Wednesday, October 28, 2009

Yanks, Phillies set to showdown at the Stadium

The 2009 World Series, known to bitter Met fans as "the worst World Series ever," will be upon us in less than four hours. And it's difficult to argue that it doesn't pit the American League's best against the National League's best.

The Yankees swept the Twins and jumped out to a 3-1 lead against the Angels, eventually winning the series in six. The Phillies have also gone 7-2 so far in the playoffs, rolling the Rockies in four in the NLDS and dominating the Dodgers in five. Neither team has seen themselves behind in either series or faced a deciding game.

The upcoming series will undoubtedly provide a bigger challenge for both teams than any they've faced so far. The Yankees have not faced a lineup as potent as Philadelphia's, which boasts four 30-home run hitters (Ryan Howard, Jayson Werth, Raul Ibanez and Chase Utley).

However you could say the same thing about the New York lineup, as seven Yankees hit 20-plus home runs during the regular season. Just four teams hit over 200 home runs this season and the Yankees (244) and Phillies (224) were first and second, respectively.

Both lineups are outstanding and will face pitching staffs that have some holes. The Phillies rotation behind ace Cliff Lee is less-than-stellar, as Cole Hamels has been unable to match his performance from last year's playoffs. Pedro Martinez is slated to pitch Game 2 for the Phillies, and he is coming off a seven-inning shutout of the Dodgers in Game 2 of the NLCS. But he is nowhere near the Pedro Martinez of old.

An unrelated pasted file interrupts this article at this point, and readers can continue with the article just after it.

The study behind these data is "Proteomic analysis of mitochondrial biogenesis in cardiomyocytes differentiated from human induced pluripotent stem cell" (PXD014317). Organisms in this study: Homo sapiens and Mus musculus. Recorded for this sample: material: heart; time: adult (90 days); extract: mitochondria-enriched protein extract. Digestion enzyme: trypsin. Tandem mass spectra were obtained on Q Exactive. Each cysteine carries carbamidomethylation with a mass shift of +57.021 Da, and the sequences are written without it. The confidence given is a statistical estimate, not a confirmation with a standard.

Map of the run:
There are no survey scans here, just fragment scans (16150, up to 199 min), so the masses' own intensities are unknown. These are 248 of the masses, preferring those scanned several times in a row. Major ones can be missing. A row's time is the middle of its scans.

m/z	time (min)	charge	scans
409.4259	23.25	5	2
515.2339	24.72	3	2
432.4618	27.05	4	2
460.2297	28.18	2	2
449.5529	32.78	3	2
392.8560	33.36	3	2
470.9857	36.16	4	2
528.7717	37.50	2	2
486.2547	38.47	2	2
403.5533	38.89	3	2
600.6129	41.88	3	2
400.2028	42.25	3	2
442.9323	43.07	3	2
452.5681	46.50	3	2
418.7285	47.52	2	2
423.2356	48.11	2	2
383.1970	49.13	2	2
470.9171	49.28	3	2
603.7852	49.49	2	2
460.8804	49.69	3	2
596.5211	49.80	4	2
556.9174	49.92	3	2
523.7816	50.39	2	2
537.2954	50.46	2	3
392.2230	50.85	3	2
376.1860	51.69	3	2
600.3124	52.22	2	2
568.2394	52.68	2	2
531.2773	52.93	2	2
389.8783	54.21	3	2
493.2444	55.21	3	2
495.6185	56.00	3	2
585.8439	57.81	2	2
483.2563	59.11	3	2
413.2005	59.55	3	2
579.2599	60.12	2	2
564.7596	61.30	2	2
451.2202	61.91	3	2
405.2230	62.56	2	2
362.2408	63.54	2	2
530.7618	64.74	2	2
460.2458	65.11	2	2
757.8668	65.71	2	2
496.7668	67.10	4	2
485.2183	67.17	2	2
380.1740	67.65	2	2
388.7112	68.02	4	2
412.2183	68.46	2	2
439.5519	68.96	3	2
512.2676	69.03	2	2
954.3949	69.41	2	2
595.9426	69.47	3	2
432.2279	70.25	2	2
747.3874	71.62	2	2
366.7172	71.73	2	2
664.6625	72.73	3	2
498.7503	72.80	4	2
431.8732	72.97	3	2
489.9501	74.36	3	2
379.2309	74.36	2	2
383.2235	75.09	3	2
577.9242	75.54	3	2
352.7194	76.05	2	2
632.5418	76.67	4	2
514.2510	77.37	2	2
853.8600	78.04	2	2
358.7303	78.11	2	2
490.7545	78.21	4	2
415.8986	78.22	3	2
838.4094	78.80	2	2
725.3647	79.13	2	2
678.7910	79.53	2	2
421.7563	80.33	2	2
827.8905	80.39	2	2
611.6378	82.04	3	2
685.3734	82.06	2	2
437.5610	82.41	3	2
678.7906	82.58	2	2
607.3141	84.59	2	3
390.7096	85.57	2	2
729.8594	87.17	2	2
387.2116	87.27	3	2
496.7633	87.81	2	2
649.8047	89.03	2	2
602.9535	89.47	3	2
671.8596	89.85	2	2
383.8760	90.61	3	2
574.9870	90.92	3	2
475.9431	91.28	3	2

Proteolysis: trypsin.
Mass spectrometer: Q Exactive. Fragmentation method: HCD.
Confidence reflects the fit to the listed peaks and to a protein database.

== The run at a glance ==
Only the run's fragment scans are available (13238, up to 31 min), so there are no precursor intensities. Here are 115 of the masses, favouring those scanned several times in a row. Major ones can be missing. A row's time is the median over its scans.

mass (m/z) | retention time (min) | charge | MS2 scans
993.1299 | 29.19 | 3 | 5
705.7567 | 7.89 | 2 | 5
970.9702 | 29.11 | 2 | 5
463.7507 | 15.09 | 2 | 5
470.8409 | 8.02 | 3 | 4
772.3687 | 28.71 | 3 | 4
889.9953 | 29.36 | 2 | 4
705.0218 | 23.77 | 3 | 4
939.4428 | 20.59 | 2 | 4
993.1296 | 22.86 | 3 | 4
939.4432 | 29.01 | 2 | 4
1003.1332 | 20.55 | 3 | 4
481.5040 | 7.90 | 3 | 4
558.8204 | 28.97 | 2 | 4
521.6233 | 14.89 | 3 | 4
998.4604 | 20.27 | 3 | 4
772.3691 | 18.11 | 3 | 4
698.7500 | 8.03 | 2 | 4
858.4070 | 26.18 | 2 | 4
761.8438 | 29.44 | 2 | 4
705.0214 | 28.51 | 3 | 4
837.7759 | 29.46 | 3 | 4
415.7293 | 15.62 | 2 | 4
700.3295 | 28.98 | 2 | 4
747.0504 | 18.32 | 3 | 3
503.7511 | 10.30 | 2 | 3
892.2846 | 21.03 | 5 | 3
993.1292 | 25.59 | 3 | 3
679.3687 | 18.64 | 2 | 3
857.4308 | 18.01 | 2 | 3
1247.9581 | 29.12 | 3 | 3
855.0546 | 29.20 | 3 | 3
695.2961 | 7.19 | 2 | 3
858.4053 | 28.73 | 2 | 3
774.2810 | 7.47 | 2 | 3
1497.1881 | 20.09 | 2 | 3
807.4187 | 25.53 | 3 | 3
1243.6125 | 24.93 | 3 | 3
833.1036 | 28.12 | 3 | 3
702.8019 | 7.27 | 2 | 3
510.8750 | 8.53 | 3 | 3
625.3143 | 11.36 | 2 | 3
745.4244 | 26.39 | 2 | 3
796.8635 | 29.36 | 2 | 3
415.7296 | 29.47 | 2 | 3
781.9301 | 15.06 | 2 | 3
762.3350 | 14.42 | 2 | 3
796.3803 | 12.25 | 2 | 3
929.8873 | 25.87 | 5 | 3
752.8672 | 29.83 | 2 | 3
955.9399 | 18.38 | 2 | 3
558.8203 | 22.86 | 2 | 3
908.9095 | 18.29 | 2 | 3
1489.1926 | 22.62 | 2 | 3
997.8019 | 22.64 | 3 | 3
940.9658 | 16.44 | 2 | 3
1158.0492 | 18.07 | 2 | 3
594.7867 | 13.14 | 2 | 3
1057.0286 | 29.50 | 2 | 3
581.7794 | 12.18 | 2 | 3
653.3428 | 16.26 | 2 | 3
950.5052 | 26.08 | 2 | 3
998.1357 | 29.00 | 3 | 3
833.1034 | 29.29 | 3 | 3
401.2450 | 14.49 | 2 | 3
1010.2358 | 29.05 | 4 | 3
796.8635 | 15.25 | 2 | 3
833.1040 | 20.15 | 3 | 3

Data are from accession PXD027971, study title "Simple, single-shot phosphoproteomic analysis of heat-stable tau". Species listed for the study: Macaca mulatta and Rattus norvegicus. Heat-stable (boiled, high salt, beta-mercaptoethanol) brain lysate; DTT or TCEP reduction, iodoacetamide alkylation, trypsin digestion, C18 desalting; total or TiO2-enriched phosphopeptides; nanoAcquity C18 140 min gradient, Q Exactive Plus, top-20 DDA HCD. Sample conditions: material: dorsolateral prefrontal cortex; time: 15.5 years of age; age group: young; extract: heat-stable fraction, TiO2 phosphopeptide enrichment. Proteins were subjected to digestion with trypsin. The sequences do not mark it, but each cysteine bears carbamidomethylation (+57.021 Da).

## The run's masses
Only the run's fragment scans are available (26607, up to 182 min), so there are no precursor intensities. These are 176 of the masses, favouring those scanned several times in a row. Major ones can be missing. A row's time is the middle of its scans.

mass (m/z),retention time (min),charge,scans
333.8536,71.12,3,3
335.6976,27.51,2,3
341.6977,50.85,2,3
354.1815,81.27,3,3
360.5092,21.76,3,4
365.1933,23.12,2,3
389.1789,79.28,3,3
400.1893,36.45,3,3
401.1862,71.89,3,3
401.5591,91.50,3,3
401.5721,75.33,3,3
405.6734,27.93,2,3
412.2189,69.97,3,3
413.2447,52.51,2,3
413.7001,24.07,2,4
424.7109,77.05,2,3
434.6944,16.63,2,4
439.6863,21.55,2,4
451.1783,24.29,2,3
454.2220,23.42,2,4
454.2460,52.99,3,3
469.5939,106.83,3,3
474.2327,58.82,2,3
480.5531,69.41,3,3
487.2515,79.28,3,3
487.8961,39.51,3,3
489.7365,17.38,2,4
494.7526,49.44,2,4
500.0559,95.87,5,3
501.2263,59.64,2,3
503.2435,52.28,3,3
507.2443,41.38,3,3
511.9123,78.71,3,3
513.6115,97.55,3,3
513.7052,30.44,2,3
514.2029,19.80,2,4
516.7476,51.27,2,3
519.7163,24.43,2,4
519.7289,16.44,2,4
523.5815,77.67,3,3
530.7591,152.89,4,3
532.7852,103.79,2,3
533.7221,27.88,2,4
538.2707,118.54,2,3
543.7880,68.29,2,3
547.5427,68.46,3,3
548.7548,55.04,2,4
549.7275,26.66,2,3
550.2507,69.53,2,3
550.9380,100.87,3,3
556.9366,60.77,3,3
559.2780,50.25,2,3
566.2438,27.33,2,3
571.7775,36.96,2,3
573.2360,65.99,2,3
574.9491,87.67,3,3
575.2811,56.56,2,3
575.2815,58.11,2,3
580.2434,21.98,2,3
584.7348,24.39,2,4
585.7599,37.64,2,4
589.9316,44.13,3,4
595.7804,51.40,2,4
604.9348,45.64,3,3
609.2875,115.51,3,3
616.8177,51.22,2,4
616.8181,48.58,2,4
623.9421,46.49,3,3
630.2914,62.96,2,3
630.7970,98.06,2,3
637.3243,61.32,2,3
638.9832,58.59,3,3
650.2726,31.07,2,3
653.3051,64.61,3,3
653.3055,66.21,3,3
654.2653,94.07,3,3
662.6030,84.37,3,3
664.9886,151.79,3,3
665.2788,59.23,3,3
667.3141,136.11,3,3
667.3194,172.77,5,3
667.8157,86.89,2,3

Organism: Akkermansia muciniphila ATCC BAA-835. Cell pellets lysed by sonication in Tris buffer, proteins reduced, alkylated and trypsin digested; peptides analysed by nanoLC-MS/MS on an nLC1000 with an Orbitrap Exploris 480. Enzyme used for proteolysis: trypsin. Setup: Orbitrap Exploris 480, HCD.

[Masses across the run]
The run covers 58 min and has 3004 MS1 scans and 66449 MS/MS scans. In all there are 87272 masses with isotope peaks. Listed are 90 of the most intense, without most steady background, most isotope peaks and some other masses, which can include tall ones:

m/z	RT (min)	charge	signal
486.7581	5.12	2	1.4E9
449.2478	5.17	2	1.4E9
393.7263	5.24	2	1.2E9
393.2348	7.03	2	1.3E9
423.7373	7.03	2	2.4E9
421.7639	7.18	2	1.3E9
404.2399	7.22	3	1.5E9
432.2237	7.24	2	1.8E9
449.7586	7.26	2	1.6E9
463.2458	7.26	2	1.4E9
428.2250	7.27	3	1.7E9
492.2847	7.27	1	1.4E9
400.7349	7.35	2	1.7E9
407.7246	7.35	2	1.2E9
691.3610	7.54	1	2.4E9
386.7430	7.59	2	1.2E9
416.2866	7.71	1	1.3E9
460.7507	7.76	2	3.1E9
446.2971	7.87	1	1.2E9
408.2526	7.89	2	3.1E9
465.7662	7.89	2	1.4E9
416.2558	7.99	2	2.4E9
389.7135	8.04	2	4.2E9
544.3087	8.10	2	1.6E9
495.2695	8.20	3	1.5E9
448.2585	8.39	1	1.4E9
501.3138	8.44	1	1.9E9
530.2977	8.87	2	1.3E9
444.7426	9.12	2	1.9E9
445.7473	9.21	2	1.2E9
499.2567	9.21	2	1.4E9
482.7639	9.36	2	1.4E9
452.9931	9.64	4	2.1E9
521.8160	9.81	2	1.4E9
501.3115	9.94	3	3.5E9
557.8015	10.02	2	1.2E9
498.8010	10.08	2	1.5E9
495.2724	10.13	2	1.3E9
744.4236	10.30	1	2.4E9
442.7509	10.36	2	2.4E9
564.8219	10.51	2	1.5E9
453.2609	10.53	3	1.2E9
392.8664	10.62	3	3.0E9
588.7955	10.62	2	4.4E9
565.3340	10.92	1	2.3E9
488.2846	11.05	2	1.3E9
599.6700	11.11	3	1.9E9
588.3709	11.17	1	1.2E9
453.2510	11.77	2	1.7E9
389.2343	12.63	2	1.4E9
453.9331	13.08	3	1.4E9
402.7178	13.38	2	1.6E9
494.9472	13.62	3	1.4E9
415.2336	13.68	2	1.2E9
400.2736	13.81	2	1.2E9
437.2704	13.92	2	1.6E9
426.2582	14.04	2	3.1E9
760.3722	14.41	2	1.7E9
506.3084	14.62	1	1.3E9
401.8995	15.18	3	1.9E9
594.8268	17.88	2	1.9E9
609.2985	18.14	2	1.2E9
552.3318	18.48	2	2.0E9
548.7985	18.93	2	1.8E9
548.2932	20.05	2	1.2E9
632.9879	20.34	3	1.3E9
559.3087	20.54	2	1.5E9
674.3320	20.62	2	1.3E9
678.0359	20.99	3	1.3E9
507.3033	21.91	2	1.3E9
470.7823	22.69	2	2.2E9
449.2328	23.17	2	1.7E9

The Philadelphia bullpen has been much-maligned all season and, while Brad Lidge has been lights out in the playoffs so far, he hasn't seen a lineup with as many clutch bats as the Yankees. Ryan Madson hasn't been his dominant self either, and Philadelphia lacks other reliable options outside of Chad Durbin, who has thrown four scoreless post-season innings.

These are just a few reasons why I believe the pitching advantage in this series goes to the Yankees. Both teams have a horse at the top of the rotation in Lee and C.C. Sabathia, but Martinez and Hamels don't match up to A.J. Burnett and Andy Pettitte, who will start Games 2 and 3 respectively for New York. Burnett was roughed up in his last start, but pitched well in his first two post-season outings, while Pettitte has thrown a quality start each time out and has been a great post-season pitcher throughout his career.

The Yankees also known what they're going to get out of closer Mariano Rivera at the back end of their bullpen. Phil Hughes has had his issues as has Alfredo Aceves, and Joba Chamberlain has allowed seven hits in three-plus innings of work, but the Yankees starters go deep enough into games that Girardi can mix-and-match guys like Phil Coke, David Robertson and Brian Bruney, who was added to the roster for this series.

Overall, the Yankees are deeper both in the rotation and in the bullpen. It's hard to give an advantage to either lineup, so we can call that a push. And the fact is that it's extremely difficult to repeat as champions and the Yankees have been hungry all season, seemingly for the first time in years.

In my book, all this adds up to the 27th world championship for the New York Yankees, although this series will pose more of a challenge to them then either the Twins or Angels could. I was there when the Yankees swept the Braves for their 25th title and I have tickets to Game 6 this time around. Hopefully I will witness yet another title celebration, and I predict that I will.

Prediction: Yankees in six

No comments:

Post a Comment